Movie Review: Murder on the Orient Express


Natalie Elischer, Staff Writer

Murder on the Orient Express Review




Yeah, the soundtrack was pretty good. It’s not the star of this movie, but it blended well with the tone and events. Some scenes have more of a symphonic flow, while some have more of a personal touch with a piano. It’s all very pleasant to hear.




Oh boy, this was an odd one. This movie takes you down a lot of different roads, such as “Well That Was Fast Street”, “That’s a Kind of Boring Reveal Drive”, “Another Reveal But Honestly Not That Shocking Boulevard”, and “Wait What Now Avenue”. This movie leaves me feeling confused, but not about what happened, more so about what I felt. I suppose that was its purpose.




Yes! A hundred times yes, this is was a great plot. That is to only be expected as the film is based on Agatha Christie’s book. Is there anyone out there that doesn’t like Clue? Anyone that doesn’t like a good old detective mystery? If you don’t, well then, don’t see the movie. But if you’re someone who likes to actually have fun, you’ll have it here.




This movie did the best it could to flesh out each character. Since it is imperative to the plot that we don’t know much about them until the end, no character really stood out, other than the star, Hercule Poirot (Kenneth Branagh). Branagh did a fantastic job emulating his character. All the actors were great choices, though. It was a good choice to have a relatively A list cast. Even though we don’t know much about the people on the train, we’re knowledgeable as to who they are as actors so there’s a sense familiarity, which adds on some degree of empathy towards them. Something that is a tiny bit of a downside is some of the extras in the beginning. Extras are generally supposed to blend in, and that was something this movie had trouble with.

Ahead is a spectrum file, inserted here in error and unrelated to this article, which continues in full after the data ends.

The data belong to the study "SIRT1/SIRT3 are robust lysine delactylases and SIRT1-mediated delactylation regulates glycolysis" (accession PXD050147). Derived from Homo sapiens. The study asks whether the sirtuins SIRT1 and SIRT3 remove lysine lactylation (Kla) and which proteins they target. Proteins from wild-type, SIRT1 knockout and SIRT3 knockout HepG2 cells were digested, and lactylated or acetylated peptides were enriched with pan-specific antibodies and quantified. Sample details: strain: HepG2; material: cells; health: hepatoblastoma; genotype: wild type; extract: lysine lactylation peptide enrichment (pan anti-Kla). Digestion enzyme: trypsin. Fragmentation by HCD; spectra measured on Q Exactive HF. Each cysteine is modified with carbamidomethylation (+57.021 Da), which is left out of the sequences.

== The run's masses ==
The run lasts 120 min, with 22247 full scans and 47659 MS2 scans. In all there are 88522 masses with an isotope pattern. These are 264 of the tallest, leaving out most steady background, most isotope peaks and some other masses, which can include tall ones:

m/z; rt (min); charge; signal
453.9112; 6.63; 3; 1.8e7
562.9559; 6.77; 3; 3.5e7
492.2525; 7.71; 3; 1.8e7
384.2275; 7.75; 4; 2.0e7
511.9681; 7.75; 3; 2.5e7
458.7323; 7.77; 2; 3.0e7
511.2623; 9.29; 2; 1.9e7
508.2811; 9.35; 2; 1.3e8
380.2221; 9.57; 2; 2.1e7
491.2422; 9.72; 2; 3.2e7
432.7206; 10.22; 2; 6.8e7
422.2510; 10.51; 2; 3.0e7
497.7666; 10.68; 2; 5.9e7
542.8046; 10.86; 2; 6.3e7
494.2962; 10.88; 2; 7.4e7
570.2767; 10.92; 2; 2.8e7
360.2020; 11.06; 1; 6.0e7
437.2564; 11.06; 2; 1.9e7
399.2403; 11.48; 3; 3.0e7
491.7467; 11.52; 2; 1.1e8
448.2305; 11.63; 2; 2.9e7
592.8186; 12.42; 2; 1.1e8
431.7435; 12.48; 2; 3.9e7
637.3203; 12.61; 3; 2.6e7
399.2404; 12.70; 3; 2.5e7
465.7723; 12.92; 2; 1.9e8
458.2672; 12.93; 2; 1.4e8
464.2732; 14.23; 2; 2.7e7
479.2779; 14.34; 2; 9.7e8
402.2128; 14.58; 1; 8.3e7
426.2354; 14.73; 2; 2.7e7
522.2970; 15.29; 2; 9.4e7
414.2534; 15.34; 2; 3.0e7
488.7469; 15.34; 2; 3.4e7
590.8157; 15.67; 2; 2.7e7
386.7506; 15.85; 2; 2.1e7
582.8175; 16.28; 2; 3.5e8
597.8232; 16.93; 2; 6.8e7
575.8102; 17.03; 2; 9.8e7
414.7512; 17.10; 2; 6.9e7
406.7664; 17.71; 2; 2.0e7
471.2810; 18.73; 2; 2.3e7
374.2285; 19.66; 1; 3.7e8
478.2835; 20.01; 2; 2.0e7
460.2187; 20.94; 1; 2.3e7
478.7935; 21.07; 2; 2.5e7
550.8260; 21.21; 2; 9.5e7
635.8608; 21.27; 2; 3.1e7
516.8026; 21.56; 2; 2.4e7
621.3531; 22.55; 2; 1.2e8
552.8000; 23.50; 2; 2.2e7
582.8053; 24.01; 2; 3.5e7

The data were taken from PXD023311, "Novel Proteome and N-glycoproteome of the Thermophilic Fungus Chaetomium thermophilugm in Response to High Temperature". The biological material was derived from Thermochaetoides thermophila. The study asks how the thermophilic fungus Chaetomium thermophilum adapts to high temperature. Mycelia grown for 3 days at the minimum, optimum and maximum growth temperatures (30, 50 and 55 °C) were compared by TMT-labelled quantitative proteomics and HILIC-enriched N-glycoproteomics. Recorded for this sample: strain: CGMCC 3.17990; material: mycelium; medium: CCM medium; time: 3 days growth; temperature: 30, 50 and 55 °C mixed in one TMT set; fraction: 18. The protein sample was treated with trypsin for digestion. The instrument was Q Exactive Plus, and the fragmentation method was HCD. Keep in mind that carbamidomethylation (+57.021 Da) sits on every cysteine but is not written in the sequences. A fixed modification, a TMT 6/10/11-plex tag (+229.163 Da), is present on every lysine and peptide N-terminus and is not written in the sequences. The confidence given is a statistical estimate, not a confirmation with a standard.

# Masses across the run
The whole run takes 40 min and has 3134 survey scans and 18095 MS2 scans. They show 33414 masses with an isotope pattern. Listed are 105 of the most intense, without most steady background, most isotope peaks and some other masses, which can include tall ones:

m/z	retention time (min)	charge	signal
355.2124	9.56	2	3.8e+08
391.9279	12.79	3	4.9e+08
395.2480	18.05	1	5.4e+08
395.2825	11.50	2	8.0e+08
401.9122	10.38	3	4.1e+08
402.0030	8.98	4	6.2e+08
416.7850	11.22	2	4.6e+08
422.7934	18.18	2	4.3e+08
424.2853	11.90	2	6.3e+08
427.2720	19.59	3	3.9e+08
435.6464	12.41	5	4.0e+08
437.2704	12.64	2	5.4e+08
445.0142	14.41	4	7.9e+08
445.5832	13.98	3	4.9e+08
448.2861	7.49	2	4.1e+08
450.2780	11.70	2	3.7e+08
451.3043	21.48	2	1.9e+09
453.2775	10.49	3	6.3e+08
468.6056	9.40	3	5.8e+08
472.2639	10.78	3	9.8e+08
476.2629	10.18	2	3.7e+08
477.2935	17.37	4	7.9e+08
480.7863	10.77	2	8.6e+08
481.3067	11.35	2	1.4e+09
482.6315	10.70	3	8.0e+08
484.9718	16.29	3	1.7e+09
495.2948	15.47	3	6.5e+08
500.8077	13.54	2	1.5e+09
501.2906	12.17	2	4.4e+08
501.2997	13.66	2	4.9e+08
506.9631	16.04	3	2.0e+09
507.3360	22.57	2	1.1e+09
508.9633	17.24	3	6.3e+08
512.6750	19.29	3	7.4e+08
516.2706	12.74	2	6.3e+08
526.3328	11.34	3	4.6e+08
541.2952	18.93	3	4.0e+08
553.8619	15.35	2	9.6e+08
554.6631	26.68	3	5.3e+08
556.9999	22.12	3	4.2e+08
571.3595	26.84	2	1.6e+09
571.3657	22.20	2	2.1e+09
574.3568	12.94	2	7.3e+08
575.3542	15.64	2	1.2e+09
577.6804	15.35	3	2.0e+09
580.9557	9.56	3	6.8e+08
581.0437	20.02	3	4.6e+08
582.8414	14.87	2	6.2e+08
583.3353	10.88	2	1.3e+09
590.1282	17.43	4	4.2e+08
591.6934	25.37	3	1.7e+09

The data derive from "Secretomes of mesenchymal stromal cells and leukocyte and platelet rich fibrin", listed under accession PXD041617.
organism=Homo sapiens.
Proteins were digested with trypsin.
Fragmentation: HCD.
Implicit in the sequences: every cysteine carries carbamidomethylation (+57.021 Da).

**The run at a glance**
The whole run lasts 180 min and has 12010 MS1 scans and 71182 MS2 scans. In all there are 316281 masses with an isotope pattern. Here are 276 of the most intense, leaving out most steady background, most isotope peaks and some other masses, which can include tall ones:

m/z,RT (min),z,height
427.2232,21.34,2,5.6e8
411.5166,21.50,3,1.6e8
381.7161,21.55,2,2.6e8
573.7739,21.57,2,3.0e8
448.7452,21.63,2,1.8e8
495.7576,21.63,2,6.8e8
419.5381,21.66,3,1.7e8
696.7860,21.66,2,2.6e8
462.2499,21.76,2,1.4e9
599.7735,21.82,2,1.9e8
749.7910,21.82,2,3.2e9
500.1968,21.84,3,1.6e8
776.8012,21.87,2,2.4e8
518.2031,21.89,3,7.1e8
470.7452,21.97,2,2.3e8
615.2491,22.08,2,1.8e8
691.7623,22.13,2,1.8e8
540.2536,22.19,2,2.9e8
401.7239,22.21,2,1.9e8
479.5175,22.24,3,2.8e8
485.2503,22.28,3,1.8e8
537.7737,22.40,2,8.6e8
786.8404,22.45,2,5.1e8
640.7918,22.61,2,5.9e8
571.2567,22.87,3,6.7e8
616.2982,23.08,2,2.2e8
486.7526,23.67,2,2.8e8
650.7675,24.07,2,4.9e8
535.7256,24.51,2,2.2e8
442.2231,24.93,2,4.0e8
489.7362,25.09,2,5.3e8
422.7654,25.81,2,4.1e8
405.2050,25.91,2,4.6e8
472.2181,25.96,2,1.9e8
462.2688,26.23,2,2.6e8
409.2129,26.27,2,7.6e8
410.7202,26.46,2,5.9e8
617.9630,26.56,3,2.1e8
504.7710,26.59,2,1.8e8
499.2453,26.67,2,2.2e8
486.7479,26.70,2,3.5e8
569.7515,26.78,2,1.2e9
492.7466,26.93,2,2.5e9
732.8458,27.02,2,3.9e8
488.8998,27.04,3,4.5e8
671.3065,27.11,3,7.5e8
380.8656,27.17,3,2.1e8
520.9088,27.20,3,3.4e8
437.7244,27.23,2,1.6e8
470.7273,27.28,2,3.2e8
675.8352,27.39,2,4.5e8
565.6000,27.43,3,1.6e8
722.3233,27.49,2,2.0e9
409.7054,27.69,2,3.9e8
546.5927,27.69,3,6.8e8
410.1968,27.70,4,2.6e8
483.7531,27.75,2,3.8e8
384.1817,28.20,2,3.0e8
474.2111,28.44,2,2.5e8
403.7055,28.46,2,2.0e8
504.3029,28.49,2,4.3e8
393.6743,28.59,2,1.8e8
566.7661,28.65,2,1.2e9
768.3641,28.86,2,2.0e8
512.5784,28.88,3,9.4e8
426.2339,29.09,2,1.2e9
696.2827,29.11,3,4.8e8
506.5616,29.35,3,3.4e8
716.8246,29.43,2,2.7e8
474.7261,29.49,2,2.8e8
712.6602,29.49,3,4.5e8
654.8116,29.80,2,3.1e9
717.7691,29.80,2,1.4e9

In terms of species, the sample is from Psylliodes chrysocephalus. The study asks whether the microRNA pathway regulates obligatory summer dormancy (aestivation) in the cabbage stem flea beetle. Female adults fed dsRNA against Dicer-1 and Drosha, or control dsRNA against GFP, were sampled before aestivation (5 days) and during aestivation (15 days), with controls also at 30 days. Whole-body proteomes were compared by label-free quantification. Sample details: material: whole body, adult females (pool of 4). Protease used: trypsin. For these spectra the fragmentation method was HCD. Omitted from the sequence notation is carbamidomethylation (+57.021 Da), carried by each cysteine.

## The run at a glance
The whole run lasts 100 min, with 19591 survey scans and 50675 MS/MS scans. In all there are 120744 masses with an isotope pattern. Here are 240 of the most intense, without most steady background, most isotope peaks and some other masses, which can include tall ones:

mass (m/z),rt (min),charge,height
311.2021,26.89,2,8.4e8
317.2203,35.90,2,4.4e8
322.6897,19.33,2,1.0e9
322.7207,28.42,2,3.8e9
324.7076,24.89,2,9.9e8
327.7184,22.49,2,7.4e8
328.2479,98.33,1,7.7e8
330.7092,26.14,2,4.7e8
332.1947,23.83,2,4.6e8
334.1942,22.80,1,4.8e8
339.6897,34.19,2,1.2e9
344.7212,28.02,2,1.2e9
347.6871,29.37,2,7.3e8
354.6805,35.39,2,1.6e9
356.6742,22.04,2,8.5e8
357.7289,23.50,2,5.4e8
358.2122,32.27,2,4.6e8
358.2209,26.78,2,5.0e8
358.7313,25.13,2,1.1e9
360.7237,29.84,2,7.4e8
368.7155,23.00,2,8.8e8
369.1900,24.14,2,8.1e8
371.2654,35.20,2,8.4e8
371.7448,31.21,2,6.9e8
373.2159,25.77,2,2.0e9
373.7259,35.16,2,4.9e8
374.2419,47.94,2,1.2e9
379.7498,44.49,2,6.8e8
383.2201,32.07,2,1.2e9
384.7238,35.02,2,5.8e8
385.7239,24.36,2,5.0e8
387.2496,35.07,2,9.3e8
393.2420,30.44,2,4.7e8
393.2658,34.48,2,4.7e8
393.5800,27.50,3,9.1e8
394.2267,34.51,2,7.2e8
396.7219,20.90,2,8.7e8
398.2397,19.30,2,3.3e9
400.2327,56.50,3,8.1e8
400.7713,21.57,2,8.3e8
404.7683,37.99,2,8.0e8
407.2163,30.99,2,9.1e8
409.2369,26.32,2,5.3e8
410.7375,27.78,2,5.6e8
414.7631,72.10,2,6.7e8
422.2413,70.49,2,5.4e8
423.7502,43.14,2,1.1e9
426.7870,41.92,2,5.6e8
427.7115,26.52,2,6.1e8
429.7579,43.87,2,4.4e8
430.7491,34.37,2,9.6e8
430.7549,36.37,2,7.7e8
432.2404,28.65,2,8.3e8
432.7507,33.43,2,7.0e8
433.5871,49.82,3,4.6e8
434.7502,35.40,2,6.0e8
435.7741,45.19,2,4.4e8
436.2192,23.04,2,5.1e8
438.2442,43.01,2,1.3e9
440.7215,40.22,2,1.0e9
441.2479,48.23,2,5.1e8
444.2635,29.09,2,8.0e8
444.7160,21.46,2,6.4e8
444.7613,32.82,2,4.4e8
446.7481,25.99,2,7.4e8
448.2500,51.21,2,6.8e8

This was a good, solid movie. It wasn’t The Best Movie Of 2017©, but it was enjoyable. The thing that stuck with me the most, other than the ending, was the cinematography. The lighting, the coloring, the staging, and camera angle were all gorgeous. There’s a scene where a known-to-be-promiscuous woman is walking down the hall and a man catches her attention. The light is shone solely on his face, and you also find yourself being drawn to him. The light, however, is displayed all around the woman, displaying the man’s disinterest. When the mystery kicks up, the camera angle often switches to a bird’s eye view, reminding the audience that we are out of control in this situation and so is Poirot. Shots through mirrors are littered through the movie, often displaying the characters with two faces. This tells the audience that there is another side to each and every person that they are not yet privy to. At one point the cast is all sat down along a table, set like “The Last Supper”. This couldn’t have been filmed more graciously. If you like mysteries, three-layered wig mustaches, and perfectly measured eggs, I would definitely check this movie out.